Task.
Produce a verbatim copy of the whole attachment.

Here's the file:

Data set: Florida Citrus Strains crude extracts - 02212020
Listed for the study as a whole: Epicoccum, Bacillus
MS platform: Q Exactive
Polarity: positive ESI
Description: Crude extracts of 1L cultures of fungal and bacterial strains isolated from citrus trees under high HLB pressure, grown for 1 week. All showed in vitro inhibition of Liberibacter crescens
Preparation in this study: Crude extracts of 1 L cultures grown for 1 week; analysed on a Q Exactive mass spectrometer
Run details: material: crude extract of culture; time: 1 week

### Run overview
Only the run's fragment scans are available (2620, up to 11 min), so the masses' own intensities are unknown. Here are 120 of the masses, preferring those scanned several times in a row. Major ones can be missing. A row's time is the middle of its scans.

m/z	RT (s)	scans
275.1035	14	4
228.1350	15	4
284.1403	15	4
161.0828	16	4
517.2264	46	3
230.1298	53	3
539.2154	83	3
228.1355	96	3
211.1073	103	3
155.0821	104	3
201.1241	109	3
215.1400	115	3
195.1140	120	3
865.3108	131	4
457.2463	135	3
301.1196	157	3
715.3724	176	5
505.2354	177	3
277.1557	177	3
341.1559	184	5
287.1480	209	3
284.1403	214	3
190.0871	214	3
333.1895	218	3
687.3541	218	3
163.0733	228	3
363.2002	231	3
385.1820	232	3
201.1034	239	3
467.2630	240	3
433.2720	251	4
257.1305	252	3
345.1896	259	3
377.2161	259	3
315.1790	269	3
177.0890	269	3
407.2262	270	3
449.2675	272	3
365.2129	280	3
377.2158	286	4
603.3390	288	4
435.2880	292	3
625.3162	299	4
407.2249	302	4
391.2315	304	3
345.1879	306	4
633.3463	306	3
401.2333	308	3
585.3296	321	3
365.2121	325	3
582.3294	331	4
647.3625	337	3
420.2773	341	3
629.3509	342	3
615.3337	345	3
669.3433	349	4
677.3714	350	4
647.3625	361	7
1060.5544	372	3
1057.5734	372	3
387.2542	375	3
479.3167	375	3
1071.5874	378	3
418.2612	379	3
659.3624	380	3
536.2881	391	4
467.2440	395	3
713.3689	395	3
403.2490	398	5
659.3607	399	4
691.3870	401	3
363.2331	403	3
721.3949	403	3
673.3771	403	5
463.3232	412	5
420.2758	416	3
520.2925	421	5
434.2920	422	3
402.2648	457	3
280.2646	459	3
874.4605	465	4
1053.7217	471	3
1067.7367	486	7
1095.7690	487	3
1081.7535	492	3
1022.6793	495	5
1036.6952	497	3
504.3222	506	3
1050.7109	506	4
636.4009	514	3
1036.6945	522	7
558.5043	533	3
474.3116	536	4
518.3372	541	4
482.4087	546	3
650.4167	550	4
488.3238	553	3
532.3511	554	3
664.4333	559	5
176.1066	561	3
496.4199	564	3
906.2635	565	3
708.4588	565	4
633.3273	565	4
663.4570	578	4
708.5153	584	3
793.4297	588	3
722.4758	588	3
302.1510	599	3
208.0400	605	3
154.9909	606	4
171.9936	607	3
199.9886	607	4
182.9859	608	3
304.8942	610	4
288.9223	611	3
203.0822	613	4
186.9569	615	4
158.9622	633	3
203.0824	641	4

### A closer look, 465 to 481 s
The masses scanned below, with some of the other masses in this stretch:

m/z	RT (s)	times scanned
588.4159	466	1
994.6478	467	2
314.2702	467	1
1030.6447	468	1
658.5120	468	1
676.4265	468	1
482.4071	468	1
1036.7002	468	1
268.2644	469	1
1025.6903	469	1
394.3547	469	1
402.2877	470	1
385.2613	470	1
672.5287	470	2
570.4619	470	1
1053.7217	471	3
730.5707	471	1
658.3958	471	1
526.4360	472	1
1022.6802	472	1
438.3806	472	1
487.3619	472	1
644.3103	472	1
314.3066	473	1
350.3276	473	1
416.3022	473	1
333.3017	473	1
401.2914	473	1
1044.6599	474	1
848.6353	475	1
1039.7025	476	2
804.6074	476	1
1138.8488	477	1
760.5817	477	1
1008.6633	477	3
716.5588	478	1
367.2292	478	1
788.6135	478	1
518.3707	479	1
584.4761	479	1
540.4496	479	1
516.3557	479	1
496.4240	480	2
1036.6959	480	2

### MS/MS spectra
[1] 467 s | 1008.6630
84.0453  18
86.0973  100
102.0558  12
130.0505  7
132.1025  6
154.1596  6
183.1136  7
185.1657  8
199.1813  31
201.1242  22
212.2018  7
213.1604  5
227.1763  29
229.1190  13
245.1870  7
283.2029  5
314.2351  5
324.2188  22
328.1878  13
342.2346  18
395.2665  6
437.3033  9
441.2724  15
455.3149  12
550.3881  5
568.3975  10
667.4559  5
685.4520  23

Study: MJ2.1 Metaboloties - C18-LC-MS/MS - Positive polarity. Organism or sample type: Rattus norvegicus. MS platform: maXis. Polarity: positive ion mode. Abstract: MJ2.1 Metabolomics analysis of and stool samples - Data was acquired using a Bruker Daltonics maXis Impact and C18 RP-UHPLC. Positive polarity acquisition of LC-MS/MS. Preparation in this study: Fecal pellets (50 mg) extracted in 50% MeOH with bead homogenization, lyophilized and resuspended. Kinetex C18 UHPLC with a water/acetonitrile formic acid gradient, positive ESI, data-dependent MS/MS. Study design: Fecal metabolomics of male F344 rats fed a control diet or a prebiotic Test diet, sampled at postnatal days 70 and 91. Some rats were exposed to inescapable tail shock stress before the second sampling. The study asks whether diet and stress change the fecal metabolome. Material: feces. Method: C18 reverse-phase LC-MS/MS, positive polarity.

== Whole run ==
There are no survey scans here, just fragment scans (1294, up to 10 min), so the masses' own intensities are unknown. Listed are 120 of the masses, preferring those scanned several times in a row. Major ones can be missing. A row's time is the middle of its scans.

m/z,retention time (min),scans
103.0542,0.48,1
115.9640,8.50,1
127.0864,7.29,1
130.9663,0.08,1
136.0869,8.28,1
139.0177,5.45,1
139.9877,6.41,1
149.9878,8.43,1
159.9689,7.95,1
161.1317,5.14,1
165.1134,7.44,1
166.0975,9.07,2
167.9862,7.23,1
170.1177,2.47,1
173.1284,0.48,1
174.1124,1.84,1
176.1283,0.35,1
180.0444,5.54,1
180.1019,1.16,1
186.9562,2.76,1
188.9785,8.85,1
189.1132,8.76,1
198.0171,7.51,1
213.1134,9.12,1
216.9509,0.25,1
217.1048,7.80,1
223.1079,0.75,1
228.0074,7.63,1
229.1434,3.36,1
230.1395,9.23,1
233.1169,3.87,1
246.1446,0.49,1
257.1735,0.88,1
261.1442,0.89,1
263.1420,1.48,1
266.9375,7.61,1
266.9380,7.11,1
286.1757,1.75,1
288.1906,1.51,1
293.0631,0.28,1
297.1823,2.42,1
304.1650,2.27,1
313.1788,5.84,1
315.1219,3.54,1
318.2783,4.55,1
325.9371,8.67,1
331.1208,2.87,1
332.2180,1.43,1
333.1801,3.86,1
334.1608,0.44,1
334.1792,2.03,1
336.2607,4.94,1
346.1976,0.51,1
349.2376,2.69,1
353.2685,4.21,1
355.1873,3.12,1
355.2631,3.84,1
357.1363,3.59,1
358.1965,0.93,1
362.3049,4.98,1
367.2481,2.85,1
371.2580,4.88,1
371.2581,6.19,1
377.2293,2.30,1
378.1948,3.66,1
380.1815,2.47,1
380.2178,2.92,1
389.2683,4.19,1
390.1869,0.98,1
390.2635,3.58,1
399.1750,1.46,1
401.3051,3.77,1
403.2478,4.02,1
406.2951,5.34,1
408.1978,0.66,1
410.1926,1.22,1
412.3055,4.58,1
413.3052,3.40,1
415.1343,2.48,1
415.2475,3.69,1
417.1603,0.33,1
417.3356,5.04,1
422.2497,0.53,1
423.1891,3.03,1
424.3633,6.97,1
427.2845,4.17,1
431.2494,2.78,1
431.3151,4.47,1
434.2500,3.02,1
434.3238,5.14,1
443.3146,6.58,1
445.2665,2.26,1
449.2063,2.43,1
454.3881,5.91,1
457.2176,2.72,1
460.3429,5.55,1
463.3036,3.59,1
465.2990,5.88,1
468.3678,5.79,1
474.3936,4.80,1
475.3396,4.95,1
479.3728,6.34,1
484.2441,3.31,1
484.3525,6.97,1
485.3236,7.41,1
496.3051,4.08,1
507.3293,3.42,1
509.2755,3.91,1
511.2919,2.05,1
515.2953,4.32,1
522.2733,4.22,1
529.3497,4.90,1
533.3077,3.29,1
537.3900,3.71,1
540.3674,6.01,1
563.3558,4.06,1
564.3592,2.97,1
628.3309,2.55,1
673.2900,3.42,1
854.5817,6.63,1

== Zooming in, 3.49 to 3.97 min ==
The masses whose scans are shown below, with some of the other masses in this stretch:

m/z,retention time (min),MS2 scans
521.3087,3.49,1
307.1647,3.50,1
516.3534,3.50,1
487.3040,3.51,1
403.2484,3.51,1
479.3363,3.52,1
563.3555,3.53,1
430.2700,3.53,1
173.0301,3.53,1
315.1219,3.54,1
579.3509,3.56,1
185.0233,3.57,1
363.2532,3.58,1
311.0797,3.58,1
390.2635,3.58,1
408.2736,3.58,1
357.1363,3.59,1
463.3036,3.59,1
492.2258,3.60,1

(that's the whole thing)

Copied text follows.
Data set: Florida Citrus Strains crude extracts - 02212020
Listed for the study as a whole: Epicoccum, Bacillus
MS platform: Q Exactive
Polarity: positive ESI
Description: Crude extracts of 1L cultures of fungal and bacterial strains isolated from citrus trees under high HLB pressure, grown for 1 week. All showed in vitro inhibition of Liberibacter crescens
Preparation in this study: Crude extracts of 1 L cultures grown for 1 week; analysed on a Q Exactive mass spectrometer
Run details: material: crude extract of culture; time: 1 week

### Run overview
Only the run's fragment scans are available (2620, up to 11 min), so the masses' own intensities are unknown. Here are 120 of the masses, preferring those scanned several times in a row. Major ones can be missing. A row's time is the middle of its scans.

m/z	RT (s)	scans
275.1035	14	4
228.1350	15	4
284.1403	15	4
161.0828	16	4
517.2264	46	3
230.1298	53	3
539.2154	83	3
228.1355	96	3
211.1073	103	3
155.0821	104	3
201.1241	109	3
215.1400	115	3
195.1140	120	3
865.3108	131	4
457.2463	135	3
301.1196	157	3
715.3724	176	5
505.2354	177	3
277.1557	177	3
341.1559	184	5
287.1480	209	3
284.1403	214	3
190.0871	214	3
333.1895	218	3
687.3541	218	3
163.0733	228	3
363.2002	231	3
385.1820	232	3
201.1034	239	3
467.2630	240	3
433.2720	251	4
257.1305	252	3
345.1896	259	3
377.2161	259	3
315.1790	269	3
177.0890	269	3
407.2262	270	3
449.2675	272	3
365.2129	280	3
377.2158	286	4
603.3390	288	4
435.2880	292	3
625.3162	299	4
407.2249	302	4
391.2315	304	3
345.1879	306	4
633.3463	306	3
401.2333	308	3
585.3296	321	3
365.2121	325	3
582.3294	331	4
647.3625	337	3
420.2773	341	3
629.3509	342	3
615.3337	345	3
669.3433	349	4
677.3714	350	4
647.3625	361	7
1060.5544	372	3
1057.5734	372	3
387.2542	375	3
479.3167	375	3
1071.5874	378	3
418.2612	379	3
659.3624	380	3
536.2881	391	4
467.2440	395	3
713.3689	395	3
403.2490	398	5
659.3607	399	4
691.3870	401	3
363.2331	403	3
721.3949	403	3
673.3771	403	5
463.3232	412	5
420.2758	416	3
520.2925	421	5
434.2920	422	3
402.2648	457	3
280.2646	459	3
874.4605	465	4
1053.7217	471	3
1067.7367	486	7
1095.7690	487	3
1081.7535	492	3
1022.6793	495	5
1036.6952	497	3
504.3222	506	3
1050.7109	506	4
636.4009	514	3
1036.6945	522	7
558.5043	533	3
474.3116	536	4
518.3372	541	4
482.4087	546	3
650.4167	550	4
488.3238	553	3
532.3511	554	3
664.4333	559	5
176.1066	561	3
496.4199	564	3
906.2635	565	3
708.4588	565	4
633.3273	565	4
663.4570	578	4
708.5153	584	3
793.4297	588	3
722.4758	588	3
302.1510	599	3
208.0400	605	3
154.9909	606	4
171.9936	607	3
199.9886	607	4
182.9859	608	3
304.8942	610	4
288.9223	611	3
203.0822	613	4
186.9569	615	4
158.9622	633	3
203.0824	641	4

### A closer look, 465 to 481 s
The masses scanned below, with some of the other masses in this stretch:

m/z	RT (s)	times scanned
588.4159	466	1
994.6478	467	2
314.2702	467	1
1030.6447	468	1
658.5120	468	1
676.4265	468	1
482.4071	468	1
1036.7002	468	1
268.2644	469	1
1025.6903	469	1
394.3547	469	1
402.2877	470	1
385.2613	470	1
672.5287	470	2
570.4619	470	1
1053.7217	471	3
730.5707	471	1
658.3958	471	1
526.4360	472	1
1022.6802	472	1
438.3806	472	1
487.3619	472	1
644.3103	472	1
314.3066	473	1
350.3276	473	1
416.3022	473	1
333.3017	473	1
401.2914	473	1
1044.6599	474	1
848.6353	475	1
1039.7025	476	2
804.6074	476	1
1138.8488	477	1
760.5817	477	1
1008.6633	477	3
716.5588	478	1
367.2292	478	1
788.6135	478	1
518.3707	479	1
584.4761	479	1
540.4496	479	1
516.3557	479	1
496.4240	480	2
1036.6959	480	2

### MS/MS spectra
[1] 467 s | 1008.6630
84.0453  18
86.0973  100
102.0558  12
130.0505  7
132.1025  6
154.1596  6
183.1136  7
185.1657  8
199.1813  31
201.1242  22
212.2018  7
213.1604  5
227.1763  29
229.1190  13
245.1870  7
283.2029  5
314.2351  5
324.2188  22
328.1878  13
342.2346  18
395.2665  6
437.3033  9
441.2724  15
455.3149  12
550.3881  5
568.3975  10
667.4559  5
685.4520  23

Study: MJ2.1 Metaboloties - C18-LC-MS/MS - Positive polarity. Organism or sample type: Rattus norvegicus. MS platform: maXis. Polarity: positive ion mode. Abstract: MJ2.1 Metabolomics analysis of and stool samples - Data was acquired using a Bruker Daltonics maXis Impact and C18 RP-UHPLC. Positive polarity acquisition of LC-MS/MS. Preparation in this study: Fecal pellets (50 mg) extracted in 50% MeOH with bead homogenization, lyophilized and resuspended. Kinetex C18 UHPLC with a water/acetonitrile formic acid gradient, positive ESI, data-dependent MS/MS. Study design: Fecal metabolomics of male F344 rats fed a control diet or a prebiotic Test diet, sampled at postnatal days 70 and 91. Some rats were exposed to inescapable tail shock stress before the second sampling. The study asks whether diet and stress change the fecal metabolome. Material: feces. Method: C18 reverse-phase LC-MS/MS, positive polarity.

== Whole run ==
There are no survey scans here, just fragment scans (1294, up to 10 min), so the masses' own intensities are unknown. Listed are 120 of the masses, preferring those scanned several times in a row. Major ones can be missing. A row's time is the middle of its scans.

m/z,retention time (min),scans
103.0542,0.48,1
115.9640,8.50,1
127.0864,7.29,1
130.9663,0.08,1
136.0869,8.28,1
139.0177,5.45,1
139.9877,6.41,1
149.9878,8.43,1
159.9689,7.95,1
161.1317,5.14,1
165.1134,7.44,1
166.0975,9.07,2
167.9862,7.23,1
170.1177,2.47,1
173.1284,0.48,1
174.1124,1.84,1
176.1283,0.35,1
180.0444,5.54,1
180.1019,1.16,1
186.9562,2.76,1
188.9785,8.85,1
189.1132,8.76,1
198.0171,7.51,1
213.1134,9.12,1
216.9509,0.25,1
217.1048,7.80,1
223.1079,0.75,1
228.0074,7.63,1
229.1434,3.36,1
230.1395,9.23,1
233.1169,3.87,1
246.1446,0.49,1
257.1735,0.88,1
261.1442,0.89,1
263.1420,1.48,1
266.9375,7.61,1
266.9380,7.11,1
286.1757,1.75,1
288.1906,1.51,1
293.0631,0.28,1
297.1823,2.42,1
304.1650,2.27,1
313.1788,5.84,1
315.1219,3.54,1
318.2783,4.55,1
325.9371,8.67,1
331.1208,2.87,1
332.2180,1.43,1
333.1801,3.86,1
334.1608,0.44,1
334.1792,2.03,1
336.2607,4.94,1
346.1976,0.51,1
349.2376,2.69,1
353.2685,4.21,1
355.1873,3.12,1
355.2631,3.84,1
357.1363,3.59,1
358.1965,0.93,1
362.3049,4.98,1
367.2481,2.85,1
371.2580,4.88,1
371.2581,6.19,1
377.2293,2.30,1
378.1948,3.66,1
380.1815,2.47,1
380.2178,2.92,1
389.2683,4.19,1
390.1869,0.98,1
390.2635,3.58,1
399.1750,1.46,1
401.3051,3.77,1
403.2478,4.02,1
406.2951,5.34,1
408.1978,0.66,1
410.1926,1.22,1
412.3055,4.58,1
413.3052,3.40,1
415.1343,2.48,1
415.2475,3.69,1
417.1603,0.33,1
417.3356,5.04,1
422.2497,0.53,1
423.1891,3.03,1
424.3633,6.97,1
427.2845,4.17,1
431.2494,2.78,1
431.3151,4.47,1
434.2500,3.02,1
434.3238,5.14,1
443.3146,6.58,1
445.2665,2.26,1
449.2063,2.43,1
454.3881,5.91,1
457.2176,2.72,1
460.3429,5.55,1
463.3036,3.59,1
465.2990,5.88,1
468.3678,5.79,1
474.3936,4.80,1
475.3396,4.95,1
479.3728,6.34,1
484.2441,3.31,1
484.3525,6.97,1
485.3236,7.41,1
496.3051,4.08,1
507.3293,3.42,1
509.2755,3.91,1
511.2919,2.05,1
515.2953,4.32,1
522.2733,4.22,1
529.3497,4.90,1
533.3077,3.29,1
537.3900,3.71,1
540.3674,6.01,1
563.3558,4.06,1
564.3592,2.97,1
628.3309,2.55,1
673.2900,3.42,1
854.5817,6.63,1

== Zooming in, 3.49 to 3.97 min ==
The masses whose scans are shown below, with some of the other masses in this stretch:

m/z,retention time (min),MS2 scans
521.3087,3.49,1
307.1647,3.50,1
516.3534,3.50,1
487.3040,3.51,1
403.2484,3.51,1
479.3363,3.52,1
563.3555,3.53,1
430.2700,3.53,1
173.0301,3.53,1
315.1219,3.54,1
579.3509,3.56,1
185.0233,3.57,1
363.2532,3.58,1
311.0797,3.58,1
390.2635,3.58,1
408.2736,3.58,1
357.1363,3.59,1
463.3036,3.59,1
492.2258,3.60,1